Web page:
Swap the parity

Given a positive integer n, output n+1 if n is odd, and output n-1 if n is even.

Input

A positive integer. You may assume that the integer is within the handling capability of the language.

Output

A positive integer, specified above.

Testcases

input output
1      2
2      1
3      4
4      3
5      6
6      5
7      8
8      7
313    314
314    313


Scoring

This is , so shortest answer in bytes wins.

Standard loopholes apply.

References

• May we take input as unary? May 4, 2017 at 10:12
• This would be, surprisingly, a lot easier if it was the other way around in some languages May 5, 2017 at 17:41
• @MistahFiggins That's well known enough that I'm pretty sure OP did it like this on purpose. May 5, 2017 at 20:51

QBIC, 15 10 bytes

:?a-(-1)^a


Saved a lot by using a different calculation.

Explanation:

:           Get a number frm the cmd line as var a
?           PRINT
a-(-1)^a   a decreased by 1 for when even, or -1 (adding one) when odd.


QBasic (and QBIC) need the parenteses around (-1), because code like -1^2 is otherwise seen as negate 1*1 = negate 1 = -1...

Pyth, 10 bytes

+Q?%Q2 1_1


Try it online

As simple as using modulo of input with 2 and the ternary operator.

• Golfed May 5, 2017 at 11:14
• May 5, 2017 at 11:15
• How long did I search for standard short circuit D: only found reverse.. nice one though May 5, 2017 at 11:16
• Welcome to PPCG, and welcome to Pyth. Hope you have a great time golfing in PPCG with Pyth. May 5, 2017 at 11:19

Actually, 6 bytes

;0Dⁿ@-


Explanation:

;0Dⁿ@-
;0Dⁿ    (-1)**n
@-  n - (above)


proc s n {expr $n%2?$n+1:$n-1}  demo Tcl, 24 based on @feersum's answer  proc s n {expr -(-$n^1)}


demo

Tcl, 23

If it is a program instead of a function I can shave one byte off.

puts [expr -(-$argv^1)]  demo Befunge-93, 11 bytes &:2%2*1-+.@  [Try it online!] Explanation: Stack representation: bottom [A, B, C top &: Pushes 2 copies of the input, N: [N, N 2% Mods the top copy by 2, so it's either 1 or 0: [N, (N % 2) 2* Multiplies that by 2, so that it's either 2 or 0: [N, ((N % 2) * 2) 1- Subtracts 1, so it's either 1 or -1: [N, (((N % 2) * 2) - 1) + Adds the 2 together. -1 for evens, and 1 for odds: [(N-1) or [(N+1) .@ Prints and ends  Befunge-98 Variant, 10 bytes This program can be trivially modified for Befunge-98 by removing the @, meaning the program will wrap around to the & and end: &:2%2*1-+.  Try it online! x86 machine code, 8 bytes Load register al with an 8 bit integer A8 01 (test al, 1; and whatever is in al with one, fast and small method for checking odd/even) 74 04 (jz 8; jump to even code if zf (zero flag, will be set if above instruction returns 0) is set) 04 02 (add al, 2; Two, because the next instruction will subtract one again, as if I incremented and jumped past the dec but shorter and faster) FE C8 (dec al; Explained above, this is the code that is jumped to if input is even)  If you want, here is some actual assembly in boot-sector format. Just assemble this with nasm filename.asm and run qemu-system-i386 filename to test it. Press a key, and you will see that it will be the next letter if the ascii code was odd, or previous if it was even. [ORG 0x7C00] start: xor ah, ah ;bios keyboard: get character (xoring a register with itself is a fast way to set it to 0 which is what we need) int 0x16 ; keyboard io bios interrupt mov ah, 0x0e ;bios graphics: display character (get ready) test al, 0x01 jz even add al, 2 even: dec al int 0x10 ; we already set al to 0E: display character, which takes a character from al and outputs that. jmp start ; just go back to the start and get another character times 510-($-) db 0 ; bootsector padding/signature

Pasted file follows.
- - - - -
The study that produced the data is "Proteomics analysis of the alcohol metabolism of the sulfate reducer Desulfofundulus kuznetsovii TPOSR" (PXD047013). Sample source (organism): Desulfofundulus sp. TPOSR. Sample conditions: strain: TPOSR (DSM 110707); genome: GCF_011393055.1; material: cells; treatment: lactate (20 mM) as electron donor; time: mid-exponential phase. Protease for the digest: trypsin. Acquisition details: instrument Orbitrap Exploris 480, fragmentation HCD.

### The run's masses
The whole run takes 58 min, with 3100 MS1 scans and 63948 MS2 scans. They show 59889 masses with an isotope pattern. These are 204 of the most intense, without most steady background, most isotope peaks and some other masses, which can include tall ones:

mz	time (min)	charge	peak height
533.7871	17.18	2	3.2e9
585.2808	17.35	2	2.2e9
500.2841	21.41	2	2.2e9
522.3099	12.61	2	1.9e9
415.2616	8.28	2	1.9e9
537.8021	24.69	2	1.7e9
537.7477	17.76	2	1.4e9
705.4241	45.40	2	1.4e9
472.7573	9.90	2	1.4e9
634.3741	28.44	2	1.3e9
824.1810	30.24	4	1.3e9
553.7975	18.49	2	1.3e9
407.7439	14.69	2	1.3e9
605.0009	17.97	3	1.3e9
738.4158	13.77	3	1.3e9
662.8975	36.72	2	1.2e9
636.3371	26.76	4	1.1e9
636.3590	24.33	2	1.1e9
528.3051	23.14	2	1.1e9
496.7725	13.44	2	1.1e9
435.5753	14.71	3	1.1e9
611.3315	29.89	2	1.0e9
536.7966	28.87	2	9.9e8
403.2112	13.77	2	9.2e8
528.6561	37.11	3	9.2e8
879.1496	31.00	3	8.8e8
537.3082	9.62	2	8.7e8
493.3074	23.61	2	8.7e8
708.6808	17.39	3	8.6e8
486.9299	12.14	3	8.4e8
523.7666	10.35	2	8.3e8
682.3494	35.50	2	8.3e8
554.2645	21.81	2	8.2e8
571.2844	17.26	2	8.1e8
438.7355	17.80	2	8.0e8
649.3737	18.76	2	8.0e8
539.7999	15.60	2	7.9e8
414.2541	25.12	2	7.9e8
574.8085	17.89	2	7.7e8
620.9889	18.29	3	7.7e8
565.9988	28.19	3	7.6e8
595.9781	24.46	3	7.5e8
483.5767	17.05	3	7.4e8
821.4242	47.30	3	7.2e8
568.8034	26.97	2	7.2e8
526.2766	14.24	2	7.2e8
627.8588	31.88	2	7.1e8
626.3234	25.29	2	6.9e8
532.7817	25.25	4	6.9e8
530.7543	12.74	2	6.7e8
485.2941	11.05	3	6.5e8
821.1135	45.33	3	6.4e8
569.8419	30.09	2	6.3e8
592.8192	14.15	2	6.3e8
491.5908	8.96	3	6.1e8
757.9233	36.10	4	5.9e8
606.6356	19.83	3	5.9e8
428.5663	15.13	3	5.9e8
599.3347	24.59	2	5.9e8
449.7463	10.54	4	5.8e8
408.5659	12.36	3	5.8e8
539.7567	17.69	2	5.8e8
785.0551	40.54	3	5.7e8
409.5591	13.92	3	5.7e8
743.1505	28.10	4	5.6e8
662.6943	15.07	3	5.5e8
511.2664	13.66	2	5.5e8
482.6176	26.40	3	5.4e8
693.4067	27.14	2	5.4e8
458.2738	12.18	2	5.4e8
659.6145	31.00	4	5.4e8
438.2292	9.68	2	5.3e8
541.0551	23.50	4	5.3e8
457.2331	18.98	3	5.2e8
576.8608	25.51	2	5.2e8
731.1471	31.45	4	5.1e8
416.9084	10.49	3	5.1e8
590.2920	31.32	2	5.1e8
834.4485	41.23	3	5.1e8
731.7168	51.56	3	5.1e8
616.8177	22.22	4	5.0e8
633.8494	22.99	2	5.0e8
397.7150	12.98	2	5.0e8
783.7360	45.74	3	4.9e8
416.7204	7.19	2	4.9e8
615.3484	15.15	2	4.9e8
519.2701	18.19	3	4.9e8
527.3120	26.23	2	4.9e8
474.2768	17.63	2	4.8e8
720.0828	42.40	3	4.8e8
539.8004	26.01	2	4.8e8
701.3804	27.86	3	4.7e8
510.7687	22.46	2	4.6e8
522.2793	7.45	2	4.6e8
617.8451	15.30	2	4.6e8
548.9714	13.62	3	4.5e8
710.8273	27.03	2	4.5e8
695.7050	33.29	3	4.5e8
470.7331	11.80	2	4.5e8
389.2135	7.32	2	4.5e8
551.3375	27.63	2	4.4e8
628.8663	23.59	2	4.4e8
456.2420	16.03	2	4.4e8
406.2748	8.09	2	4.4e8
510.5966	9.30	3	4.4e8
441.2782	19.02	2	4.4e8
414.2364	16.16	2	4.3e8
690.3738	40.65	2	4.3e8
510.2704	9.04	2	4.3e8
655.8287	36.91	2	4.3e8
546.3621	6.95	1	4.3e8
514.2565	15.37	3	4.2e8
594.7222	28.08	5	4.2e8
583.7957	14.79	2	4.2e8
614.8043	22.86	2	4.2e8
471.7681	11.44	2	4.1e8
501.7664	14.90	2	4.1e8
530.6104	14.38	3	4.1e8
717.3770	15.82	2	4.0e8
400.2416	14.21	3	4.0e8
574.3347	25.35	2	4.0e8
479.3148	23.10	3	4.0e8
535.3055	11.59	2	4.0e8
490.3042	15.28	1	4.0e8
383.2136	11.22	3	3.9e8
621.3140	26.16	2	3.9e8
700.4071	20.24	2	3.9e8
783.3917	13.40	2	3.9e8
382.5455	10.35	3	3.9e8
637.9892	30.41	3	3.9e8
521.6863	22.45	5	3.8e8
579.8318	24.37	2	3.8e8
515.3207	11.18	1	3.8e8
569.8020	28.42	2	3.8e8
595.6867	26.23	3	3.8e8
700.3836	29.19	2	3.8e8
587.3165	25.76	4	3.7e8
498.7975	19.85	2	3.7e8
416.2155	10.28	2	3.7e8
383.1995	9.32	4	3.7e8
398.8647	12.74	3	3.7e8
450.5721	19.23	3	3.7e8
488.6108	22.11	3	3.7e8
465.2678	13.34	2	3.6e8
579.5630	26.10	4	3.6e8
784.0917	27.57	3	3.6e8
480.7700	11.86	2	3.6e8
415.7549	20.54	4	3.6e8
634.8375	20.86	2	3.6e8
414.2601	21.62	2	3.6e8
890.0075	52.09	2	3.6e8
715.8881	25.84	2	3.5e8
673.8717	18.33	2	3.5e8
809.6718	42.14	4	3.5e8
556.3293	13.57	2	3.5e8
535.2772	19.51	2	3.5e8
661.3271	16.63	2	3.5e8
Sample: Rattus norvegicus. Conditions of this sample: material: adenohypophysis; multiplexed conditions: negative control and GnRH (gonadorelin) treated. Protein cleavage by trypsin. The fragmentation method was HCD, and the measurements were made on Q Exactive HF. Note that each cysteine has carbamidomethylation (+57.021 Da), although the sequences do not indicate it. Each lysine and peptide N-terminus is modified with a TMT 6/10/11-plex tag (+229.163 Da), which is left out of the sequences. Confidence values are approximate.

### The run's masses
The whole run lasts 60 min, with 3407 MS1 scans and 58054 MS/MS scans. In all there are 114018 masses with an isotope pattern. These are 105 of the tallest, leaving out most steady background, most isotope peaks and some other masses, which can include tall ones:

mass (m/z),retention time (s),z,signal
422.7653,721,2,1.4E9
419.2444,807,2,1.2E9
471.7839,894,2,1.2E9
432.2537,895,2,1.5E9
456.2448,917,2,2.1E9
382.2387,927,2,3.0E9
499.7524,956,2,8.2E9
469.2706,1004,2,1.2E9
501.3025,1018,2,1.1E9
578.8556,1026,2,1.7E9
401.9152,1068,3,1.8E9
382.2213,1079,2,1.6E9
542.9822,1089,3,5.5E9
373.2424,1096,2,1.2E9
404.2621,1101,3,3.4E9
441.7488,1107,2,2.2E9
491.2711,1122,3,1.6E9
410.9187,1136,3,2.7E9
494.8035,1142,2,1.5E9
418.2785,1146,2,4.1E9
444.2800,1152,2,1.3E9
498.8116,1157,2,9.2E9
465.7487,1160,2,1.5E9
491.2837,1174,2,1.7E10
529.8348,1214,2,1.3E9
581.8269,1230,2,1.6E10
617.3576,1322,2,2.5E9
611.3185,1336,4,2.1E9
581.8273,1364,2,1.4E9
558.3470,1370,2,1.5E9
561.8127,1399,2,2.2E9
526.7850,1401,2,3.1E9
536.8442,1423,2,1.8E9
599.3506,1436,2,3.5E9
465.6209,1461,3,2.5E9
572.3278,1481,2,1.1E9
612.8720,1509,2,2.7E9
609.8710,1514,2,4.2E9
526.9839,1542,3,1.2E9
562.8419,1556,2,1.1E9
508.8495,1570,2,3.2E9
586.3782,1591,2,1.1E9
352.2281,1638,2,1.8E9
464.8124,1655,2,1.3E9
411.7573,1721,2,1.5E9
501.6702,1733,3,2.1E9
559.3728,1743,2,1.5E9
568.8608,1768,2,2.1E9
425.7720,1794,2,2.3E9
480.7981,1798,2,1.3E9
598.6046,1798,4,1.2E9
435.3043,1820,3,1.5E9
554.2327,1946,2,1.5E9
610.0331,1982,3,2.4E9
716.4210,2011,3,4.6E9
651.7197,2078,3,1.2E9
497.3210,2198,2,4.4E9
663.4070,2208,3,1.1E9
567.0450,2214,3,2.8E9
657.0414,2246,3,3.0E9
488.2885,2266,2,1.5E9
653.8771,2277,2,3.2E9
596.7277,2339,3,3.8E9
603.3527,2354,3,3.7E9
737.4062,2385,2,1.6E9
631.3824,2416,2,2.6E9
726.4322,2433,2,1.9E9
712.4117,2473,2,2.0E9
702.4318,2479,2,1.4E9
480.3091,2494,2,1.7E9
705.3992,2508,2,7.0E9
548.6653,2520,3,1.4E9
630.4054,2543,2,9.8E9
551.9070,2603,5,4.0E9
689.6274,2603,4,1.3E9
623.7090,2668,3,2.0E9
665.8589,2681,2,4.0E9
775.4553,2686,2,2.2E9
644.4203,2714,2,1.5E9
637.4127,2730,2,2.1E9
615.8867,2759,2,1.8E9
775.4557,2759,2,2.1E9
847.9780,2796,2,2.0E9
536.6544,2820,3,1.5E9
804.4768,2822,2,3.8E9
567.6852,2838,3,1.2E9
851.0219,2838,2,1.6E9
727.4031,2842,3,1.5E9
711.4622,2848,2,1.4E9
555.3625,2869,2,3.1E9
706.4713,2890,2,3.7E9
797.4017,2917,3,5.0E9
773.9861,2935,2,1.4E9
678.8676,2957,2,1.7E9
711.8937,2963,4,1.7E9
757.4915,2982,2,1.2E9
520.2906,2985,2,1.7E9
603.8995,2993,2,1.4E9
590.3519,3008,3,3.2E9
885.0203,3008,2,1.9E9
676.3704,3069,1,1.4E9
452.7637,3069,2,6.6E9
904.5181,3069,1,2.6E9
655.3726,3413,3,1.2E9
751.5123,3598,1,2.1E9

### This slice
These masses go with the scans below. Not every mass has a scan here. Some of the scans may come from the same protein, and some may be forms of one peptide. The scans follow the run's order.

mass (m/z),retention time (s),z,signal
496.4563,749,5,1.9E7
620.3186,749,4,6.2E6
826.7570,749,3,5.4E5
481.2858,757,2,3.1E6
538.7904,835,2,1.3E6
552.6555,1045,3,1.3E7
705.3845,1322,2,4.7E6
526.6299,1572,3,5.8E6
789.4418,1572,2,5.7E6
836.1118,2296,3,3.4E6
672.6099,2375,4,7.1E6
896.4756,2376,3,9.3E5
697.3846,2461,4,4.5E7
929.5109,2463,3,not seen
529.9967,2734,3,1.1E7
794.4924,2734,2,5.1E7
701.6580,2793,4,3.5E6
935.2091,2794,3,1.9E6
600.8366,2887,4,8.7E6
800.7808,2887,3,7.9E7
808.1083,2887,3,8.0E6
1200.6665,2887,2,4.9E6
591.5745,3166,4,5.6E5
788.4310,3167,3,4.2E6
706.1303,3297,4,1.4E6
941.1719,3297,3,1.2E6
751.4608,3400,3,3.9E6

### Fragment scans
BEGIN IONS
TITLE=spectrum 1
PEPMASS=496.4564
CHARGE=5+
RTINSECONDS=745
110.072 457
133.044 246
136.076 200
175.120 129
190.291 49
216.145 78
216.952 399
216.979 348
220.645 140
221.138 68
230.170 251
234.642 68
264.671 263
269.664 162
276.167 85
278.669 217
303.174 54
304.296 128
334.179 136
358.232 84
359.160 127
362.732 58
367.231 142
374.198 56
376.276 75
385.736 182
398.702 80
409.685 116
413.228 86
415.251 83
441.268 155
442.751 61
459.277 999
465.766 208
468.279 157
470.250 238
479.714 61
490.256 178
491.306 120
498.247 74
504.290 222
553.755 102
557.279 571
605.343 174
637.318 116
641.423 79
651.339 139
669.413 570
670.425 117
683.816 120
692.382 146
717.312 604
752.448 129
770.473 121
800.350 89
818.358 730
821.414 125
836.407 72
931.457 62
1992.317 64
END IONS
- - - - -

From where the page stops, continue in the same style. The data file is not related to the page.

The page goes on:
db 0x55
db 0xAA


Almost forgot, I should probably add the original assembly code that I used to create the bytes above

test al, 0x01
jz even

;odd code
even:
dec al


Clojure, 21 bytes

#(+(if(odd? %)1 -1)%)


It is quite difficult to get creative with this.

@REXX 35 Bytes

arg a
x=pos(".",a/2)-1
say a+abs(x)/x


Explanation: Explanation: There is no distinction in Rexx between numbers and strings. The action you perform is what defines the type. The "typing" applies just to that action and can change at any time.

So, after dividing the number by 2 we then search for the decimal point. Subtract 1 from its position giving -1 if it was not found and a value in the range 1-n if it was. (Note that 1/2 returns 0.5 and not .5 so pos can never be 1 and therefore x can never be 0).

Try it here

REXX functions and instructions

,,,, 4 bytes

_1^_


Yay.

Explanation

_1^_

input by command-line args
_     negate
1    push 1
^   pop input and 1 and push input ^ 1 (bitwise XOR)
_  negate
implicit output


f x|odd x=x+1|0<1=x-1


I have no idea why I'm doing this xD

Common Lisp, 24 bytes

(lambda(x)(- x(expt -1 x)))


Try it online!

J, 9 bytes

(22 b.)&1


22 b. is XOR. Port of Cyoce's ruby answer.

Try it online!

+1:_1:@.(2&|)

Try it online!

Keg, -hr, 7 bytes

:2%[;|⑨


Try it online!

Japt, 4 bytes

aJpU


Try it (includes all test cases)

aJpU     :Implicit input of integer U
a        :Absolute difference with
J       :  -1
pU     :  Raised to the power of U


Lua (40 bytes)

Using a table in order to avoid math.ceil or math.floor

function m(n)return n+({-1,1})[1+n%2]end


BRASCA, 7 bytes

ig{1_}n


Try it online!

Explanation

i       - Turn ASCII codepoints 48-57 to numbers 0-9
g      - Concatenate stack
{     - Decrement
1_   - XOR by 1
}  - Increment
n - Output as number


TI-Basic, 7 bytes

Ans-i^(2Ans


Takes input in Ans. Output is stored in Ans and is displayed.

Alternatively, 9 bytes:

Ans-cos(2πfPart(Ans/2


><> (Fish), 10 bytes

:2%2*+1-n;


Try it

Thunno 2, 5 bytes

Ṅ1Æ^Ṅ


Attempt This Online!

Explanation

Ṅ1Æ^Ṅ  # Implicit input
Ṅ  # -(        )
Ṅ      #   -input
Æ^   #         ^
1     #          1
# Implicit output
`